Saturday, December 4, 2010

Mathematician's Lament

Yesterday Will Richardson tweeted the Mathematician's Lament by Paul Lockhart. It is, hands down, the best read I have ever had pertaining to mathematics education. Where was this kind of direction when I was being trained as a teacher? How long has this been available to me and why have I not been exposed to it?

If you can't read the whole thing (25 pages) I would suggest you move to his conclusion where he gives a scathing description of math education as it is in most schools.

His main idea is that math education is broken and not worth fixing. The patient is dead. Math needs to be recreated, not revived. He says students claim "..math class is stupid and boring...they are right...". Math is taught as a paint by number method void of imagination, creativity and discovery. Students are never allowed to create or think. Traditional math is about following directions, not creating directions. His main claim is that none of us recognize math as an art.

Math reformers claim for testing and/or higher standards will fix the problem. Lockhart says they are all wrong. He gives solutions:

  1. thinking rather than following directions
  2. math need not relate to real life, sometimes it's beauty is in it's complete irrelevance to real life
  3. give them a problem and let them struggle with it, don't show them how to solve it
  4. give them some technique to solve the problem, but not too much
  5. play games, teach them chess and go, hex and backgammon, sprouts and nim, whatever, make up a game. Do puzzles.
  6. expose them to situations where deductive reasoning is necessary.
  7. don't worry about notation and technique.
  8. help them to become active and creative mathematical thinkers
  9. don't get caught up in the vocabulary (ie. quadrilateral)
  10. story that matters, not the ending

I have been in love with teaching math for my entire career. I feel like I have many things right. Thanks to him I have a more accurate road map for the learning of math in my class. I can hardly wait to get back into the classroom and to share this with my colleagues.


  1. The first concern I could see people having (as I had it myself while reading the article, and the author addresses it to some extent himself)is that kids may not learn basic skills like addition, multiplication, and division which are used on a daily basis in most jobs (such as working at a gas station). However, having discovered that many people in todays society somehow failed to develop those skills anyway, I am inclined to say that we have nothing to lose approaching math as he suggests it. If you teach math by looking at the story behind the procedure, people will be far more likely to remember to procedure (and understand why), or even be able to recreate the procedure should they forget it. And perhaps more people would find they are "good" at math if it was presented to them in such a helpful manner that we might start having an explosion of mathematical breakthroughs, which could benefit society as a whole greatly.

    The way so much math has been taught as "Mathemagic" (as an author of an ebook on logarithms calls it) where you either plug numbers into a formula (as is the case of the quadratic equation, or the manipulation of a sine wave) or just "use your calculator", there is a complete lack of understanding in what a person is doing with the numbers. Even though I was taught math in the traditional way up to Grade 9, we were at least given enough time and rigor to master the procedures that we were able to "get it" (in the sense that we could do it reliably) and remember it. But from grade 10-12, the procedures and equations came too fast and without enough meaning or story to remember (twice the material, half the time). Consequently, I can perform up to about grade 9 "math" with reasonable proficiency, but beyond that it is all pretty fuzzy.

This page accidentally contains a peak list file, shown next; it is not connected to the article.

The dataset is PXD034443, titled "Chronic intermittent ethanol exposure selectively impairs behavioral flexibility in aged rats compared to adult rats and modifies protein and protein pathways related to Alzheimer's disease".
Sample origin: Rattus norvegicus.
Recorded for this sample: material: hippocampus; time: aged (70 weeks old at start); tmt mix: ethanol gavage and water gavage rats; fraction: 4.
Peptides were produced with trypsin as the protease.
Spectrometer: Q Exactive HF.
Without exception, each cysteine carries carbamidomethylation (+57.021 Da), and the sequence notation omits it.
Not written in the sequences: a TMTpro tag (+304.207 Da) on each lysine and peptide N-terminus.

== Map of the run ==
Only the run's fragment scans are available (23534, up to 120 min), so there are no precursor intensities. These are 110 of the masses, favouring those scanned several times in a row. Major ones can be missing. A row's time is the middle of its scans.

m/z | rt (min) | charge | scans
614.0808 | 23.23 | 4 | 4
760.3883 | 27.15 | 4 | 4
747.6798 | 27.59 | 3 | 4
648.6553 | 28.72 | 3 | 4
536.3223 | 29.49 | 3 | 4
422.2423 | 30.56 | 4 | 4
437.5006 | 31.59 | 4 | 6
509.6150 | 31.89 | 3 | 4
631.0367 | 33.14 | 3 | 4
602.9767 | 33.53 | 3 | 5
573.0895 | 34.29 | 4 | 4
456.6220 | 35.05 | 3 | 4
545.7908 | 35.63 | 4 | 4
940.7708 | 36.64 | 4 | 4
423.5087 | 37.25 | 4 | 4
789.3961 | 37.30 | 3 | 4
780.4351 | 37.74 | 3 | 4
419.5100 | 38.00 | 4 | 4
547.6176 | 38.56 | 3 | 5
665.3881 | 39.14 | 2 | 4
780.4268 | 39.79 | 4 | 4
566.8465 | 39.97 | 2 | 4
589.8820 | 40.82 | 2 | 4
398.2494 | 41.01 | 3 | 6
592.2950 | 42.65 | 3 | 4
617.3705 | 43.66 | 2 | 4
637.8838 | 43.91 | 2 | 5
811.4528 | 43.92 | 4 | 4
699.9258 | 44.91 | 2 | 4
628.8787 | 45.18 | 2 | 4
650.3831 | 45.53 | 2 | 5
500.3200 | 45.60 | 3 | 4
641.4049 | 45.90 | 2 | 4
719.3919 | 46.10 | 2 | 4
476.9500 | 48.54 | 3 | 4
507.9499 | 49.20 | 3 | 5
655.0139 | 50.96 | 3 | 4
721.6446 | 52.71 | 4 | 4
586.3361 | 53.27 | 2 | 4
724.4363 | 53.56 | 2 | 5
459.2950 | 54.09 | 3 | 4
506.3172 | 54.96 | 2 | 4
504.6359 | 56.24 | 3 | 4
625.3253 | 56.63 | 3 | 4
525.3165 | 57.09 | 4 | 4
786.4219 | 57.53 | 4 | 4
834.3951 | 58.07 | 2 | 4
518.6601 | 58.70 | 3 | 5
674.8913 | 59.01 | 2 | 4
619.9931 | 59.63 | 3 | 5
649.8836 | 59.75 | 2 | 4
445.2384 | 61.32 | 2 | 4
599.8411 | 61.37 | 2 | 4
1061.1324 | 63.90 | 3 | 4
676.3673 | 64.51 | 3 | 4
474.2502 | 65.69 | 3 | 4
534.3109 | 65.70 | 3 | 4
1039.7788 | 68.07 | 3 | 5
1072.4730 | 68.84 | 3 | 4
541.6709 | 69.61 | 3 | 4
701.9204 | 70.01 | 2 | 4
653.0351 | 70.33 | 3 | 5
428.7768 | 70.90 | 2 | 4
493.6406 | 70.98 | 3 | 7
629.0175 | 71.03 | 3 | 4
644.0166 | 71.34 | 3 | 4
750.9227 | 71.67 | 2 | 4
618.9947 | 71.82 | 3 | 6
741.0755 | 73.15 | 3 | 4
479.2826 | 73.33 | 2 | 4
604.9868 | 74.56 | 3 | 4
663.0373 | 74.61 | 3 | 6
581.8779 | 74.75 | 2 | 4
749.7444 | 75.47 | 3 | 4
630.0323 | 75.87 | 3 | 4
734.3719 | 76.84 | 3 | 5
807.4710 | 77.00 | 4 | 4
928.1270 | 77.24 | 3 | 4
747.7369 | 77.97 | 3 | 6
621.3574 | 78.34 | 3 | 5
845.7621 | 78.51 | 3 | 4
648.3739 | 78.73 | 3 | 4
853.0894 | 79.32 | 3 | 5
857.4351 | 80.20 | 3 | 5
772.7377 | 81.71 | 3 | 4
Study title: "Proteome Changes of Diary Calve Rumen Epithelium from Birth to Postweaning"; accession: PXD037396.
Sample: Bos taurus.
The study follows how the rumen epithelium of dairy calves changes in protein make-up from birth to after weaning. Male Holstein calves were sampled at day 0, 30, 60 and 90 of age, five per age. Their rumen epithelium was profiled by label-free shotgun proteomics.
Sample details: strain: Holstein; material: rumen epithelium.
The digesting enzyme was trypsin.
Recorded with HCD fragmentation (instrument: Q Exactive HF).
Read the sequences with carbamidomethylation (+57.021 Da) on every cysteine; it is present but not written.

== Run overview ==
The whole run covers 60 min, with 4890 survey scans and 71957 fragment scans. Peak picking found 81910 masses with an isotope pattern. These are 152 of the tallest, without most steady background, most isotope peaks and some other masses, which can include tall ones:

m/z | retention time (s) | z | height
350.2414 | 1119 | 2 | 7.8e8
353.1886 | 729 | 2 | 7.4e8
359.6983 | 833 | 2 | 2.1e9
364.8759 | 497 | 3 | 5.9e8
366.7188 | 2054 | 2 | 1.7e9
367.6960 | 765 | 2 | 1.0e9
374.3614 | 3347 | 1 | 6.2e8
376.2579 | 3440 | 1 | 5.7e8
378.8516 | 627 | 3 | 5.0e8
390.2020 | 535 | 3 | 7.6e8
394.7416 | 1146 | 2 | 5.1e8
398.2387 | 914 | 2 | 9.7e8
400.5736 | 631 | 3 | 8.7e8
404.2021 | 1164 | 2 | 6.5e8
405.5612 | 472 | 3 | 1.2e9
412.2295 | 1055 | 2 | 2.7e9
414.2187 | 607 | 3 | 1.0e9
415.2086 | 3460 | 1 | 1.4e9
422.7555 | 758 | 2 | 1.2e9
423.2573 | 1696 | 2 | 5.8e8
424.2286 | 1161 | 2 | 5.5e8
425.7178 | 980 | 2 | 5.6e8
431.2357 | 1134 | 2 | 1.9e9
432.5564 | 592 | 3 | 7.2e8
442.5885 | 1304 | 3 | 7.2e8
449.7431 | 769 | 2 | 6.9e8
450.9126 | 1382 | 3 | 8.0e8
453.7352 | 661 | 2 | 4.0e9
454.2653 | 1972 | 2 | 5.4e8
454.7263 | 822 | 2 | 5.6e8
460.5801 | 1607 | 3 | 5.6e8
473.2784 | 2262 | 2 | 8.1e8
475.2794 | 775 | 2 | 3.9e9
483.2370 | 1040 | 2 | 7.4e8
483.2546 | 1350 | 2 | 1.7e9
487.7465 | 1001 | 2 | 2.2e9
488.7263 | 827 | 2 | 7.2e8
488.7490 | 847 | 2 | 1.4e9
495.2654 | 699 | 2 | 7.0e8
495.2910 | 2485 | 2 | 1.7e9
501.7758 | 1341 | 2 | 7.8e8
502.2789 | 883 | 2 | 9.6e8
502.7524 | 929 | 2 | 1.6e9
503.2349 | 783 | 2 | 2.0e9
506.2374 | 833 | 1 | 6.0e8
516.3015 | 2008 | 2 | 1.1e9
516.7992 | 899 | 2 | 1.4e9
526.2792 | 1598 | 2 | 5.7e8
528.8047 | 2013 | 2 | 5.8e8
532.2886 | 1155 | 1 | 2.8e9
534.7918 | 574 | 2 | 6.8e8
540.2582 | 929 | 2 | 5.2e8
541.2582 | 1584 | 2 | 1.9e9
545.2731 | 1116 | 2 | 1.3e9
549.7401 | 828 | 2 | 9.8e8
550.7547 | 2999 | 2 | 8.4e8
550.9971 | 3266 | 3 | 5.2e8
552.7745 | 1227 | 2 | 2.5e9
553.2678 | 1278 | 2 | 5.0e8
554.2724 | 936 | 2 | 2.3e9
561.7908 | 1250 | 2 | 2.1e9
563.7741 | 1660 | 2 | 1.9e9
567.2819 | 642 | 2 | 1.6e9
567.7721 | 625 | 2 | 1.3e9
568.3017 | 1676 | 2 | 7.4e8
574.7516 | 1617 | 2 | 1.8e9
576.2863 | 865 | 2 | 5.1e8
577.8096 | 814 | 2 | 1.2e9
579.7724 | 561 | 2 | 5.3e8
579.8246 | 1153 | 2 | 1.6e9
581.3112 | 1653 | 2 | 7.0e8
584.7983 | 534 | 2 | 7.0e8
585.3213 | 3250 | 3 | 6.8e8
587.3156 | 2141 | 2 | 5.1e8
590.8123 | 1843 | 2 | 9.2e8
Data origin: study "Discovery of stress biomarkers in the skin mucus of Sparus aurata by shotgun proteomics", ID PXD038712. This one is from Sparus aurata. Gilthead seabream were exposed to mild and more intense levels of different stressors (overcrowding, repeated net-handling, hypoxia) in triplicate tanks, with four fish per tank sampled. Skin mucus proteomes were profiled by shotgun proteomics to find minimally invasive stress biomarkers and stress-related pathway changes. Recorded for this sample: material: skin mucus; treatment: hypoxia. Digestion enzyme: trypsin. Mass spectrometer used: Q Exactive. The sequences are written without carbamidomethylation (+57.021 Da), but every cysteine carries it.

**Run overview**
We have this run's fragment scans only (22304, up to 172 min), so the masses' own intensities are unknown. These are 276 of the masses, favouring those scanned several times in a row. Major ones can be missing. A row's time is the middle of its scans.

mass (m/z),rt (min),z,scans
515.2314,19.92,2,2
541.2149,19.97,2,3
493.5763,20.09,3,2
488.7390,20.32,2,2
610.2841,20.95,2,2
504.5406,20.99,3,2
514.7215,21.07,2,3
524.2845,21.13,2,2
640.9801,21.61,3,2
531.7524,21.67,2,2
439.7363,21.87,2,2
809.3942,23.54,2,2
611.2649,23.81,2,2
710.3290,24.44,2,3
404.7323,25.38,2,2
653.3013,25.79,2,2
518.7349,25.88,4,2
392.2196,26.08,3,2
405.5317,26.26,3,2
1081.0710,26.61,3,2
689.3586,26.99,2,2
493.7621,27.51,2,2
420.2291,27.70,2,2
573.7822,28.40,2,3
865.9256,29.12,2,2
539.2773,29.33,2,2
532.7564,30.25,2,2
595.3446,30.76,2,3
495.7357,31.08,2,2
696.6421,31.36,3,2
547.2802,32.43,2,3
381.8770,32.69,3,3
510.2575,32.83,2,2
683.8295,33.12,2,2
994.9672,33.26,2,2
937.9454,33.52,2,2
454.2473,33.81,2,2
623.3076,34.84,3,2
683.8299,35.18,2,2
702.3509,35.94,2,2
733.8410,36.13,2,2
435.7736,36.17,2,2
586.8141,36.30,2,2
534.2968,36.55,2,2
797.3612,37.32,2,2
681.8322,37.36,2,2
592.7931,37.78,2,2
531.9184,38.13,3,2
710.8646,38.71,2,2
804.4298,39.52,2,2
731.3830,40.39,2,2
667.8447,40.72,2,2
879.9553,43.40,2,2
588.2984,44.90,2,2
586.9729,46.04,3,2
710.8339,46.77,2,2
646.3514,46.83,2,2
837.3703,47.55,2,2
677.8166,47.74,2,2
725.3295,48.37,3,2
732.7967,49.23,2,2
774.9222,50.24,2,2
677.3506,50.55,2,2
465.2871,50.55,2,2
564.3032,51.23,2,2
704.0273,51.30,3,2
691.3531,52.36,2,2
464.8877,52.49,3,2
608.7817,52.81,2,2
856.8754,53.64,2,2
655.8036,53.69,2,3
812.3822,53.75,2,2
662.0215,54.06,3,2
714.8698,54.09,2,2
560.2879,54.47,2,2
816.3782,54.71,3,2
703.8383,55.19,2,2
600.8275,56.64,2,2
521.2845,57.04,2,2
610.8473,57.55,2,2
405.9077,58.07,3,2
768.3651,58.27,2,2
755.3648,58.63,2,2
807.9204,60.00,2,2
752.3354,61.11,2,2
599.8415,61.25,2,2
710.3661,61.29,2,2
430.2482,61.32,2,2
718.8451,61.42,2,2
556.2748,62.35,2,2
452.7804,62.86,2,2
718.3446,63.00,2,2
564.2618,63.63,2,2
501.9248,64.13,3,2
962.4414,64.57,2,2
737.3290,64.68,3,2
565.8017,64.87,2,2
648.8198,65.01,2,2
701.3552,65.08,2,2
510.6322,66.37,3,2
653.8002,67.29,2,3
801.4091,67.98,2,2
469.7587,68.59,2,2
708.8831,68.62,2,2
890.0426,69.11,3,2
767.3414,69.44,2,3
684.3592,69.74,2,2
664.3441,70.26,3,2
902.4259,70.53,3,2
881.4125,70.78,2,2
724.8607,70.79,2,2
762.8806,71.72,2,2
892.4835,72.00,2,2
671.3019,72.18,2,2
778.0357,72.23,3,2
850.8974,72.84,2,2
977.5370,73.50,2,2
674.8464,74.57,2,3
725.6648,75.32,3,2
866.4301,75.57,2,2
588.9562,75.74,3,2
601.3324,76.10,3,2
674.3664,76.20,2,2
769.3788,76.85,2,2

As a result of the lack of real explanation of the hows and whys of math, I pretty much completely lost interest by the end of Grade 12, and it took me probably a good 5 or 6 years to start to regain an interest in it again. If I EVER take a math course again, I would like it to be something like what this fellow proposes. I don't just want to be told that the square root function works by pushing a button on my calculator. I want to understand how it works, how it came to be (Seriously, I asked my grade 8/9 math teacher how square roots are calculated, and she told me something about tables that you look things up on). I don't want to just push "sin" on my calculator. I want to know how that came to be, and how that can be done without a calculator. Apparently the ancients could do it, so is it too much to ask that I be taught how?

    Anyway, I'm probably rambling now. Thanks for the link to the article. I felt it to be most enlightening. Maybe on Monday for your "read aloud", you should read some of the poignant parts to your class (definitely give them the comparison to painting and music). I think you'd have a lot of students in agreement with this guy.

  2. thanks for your insight Calvin. I happen to know how smart a person you are and I am convinced that people like you would have flourished with the knd of math (or other) instruction that is in the mathematician's lament. Remember, this guy is no slouch academically. You might say he sees the world differently.
    I appreciate your helping me to sort out my thoughts as well as the tremdendous work you do for our youth.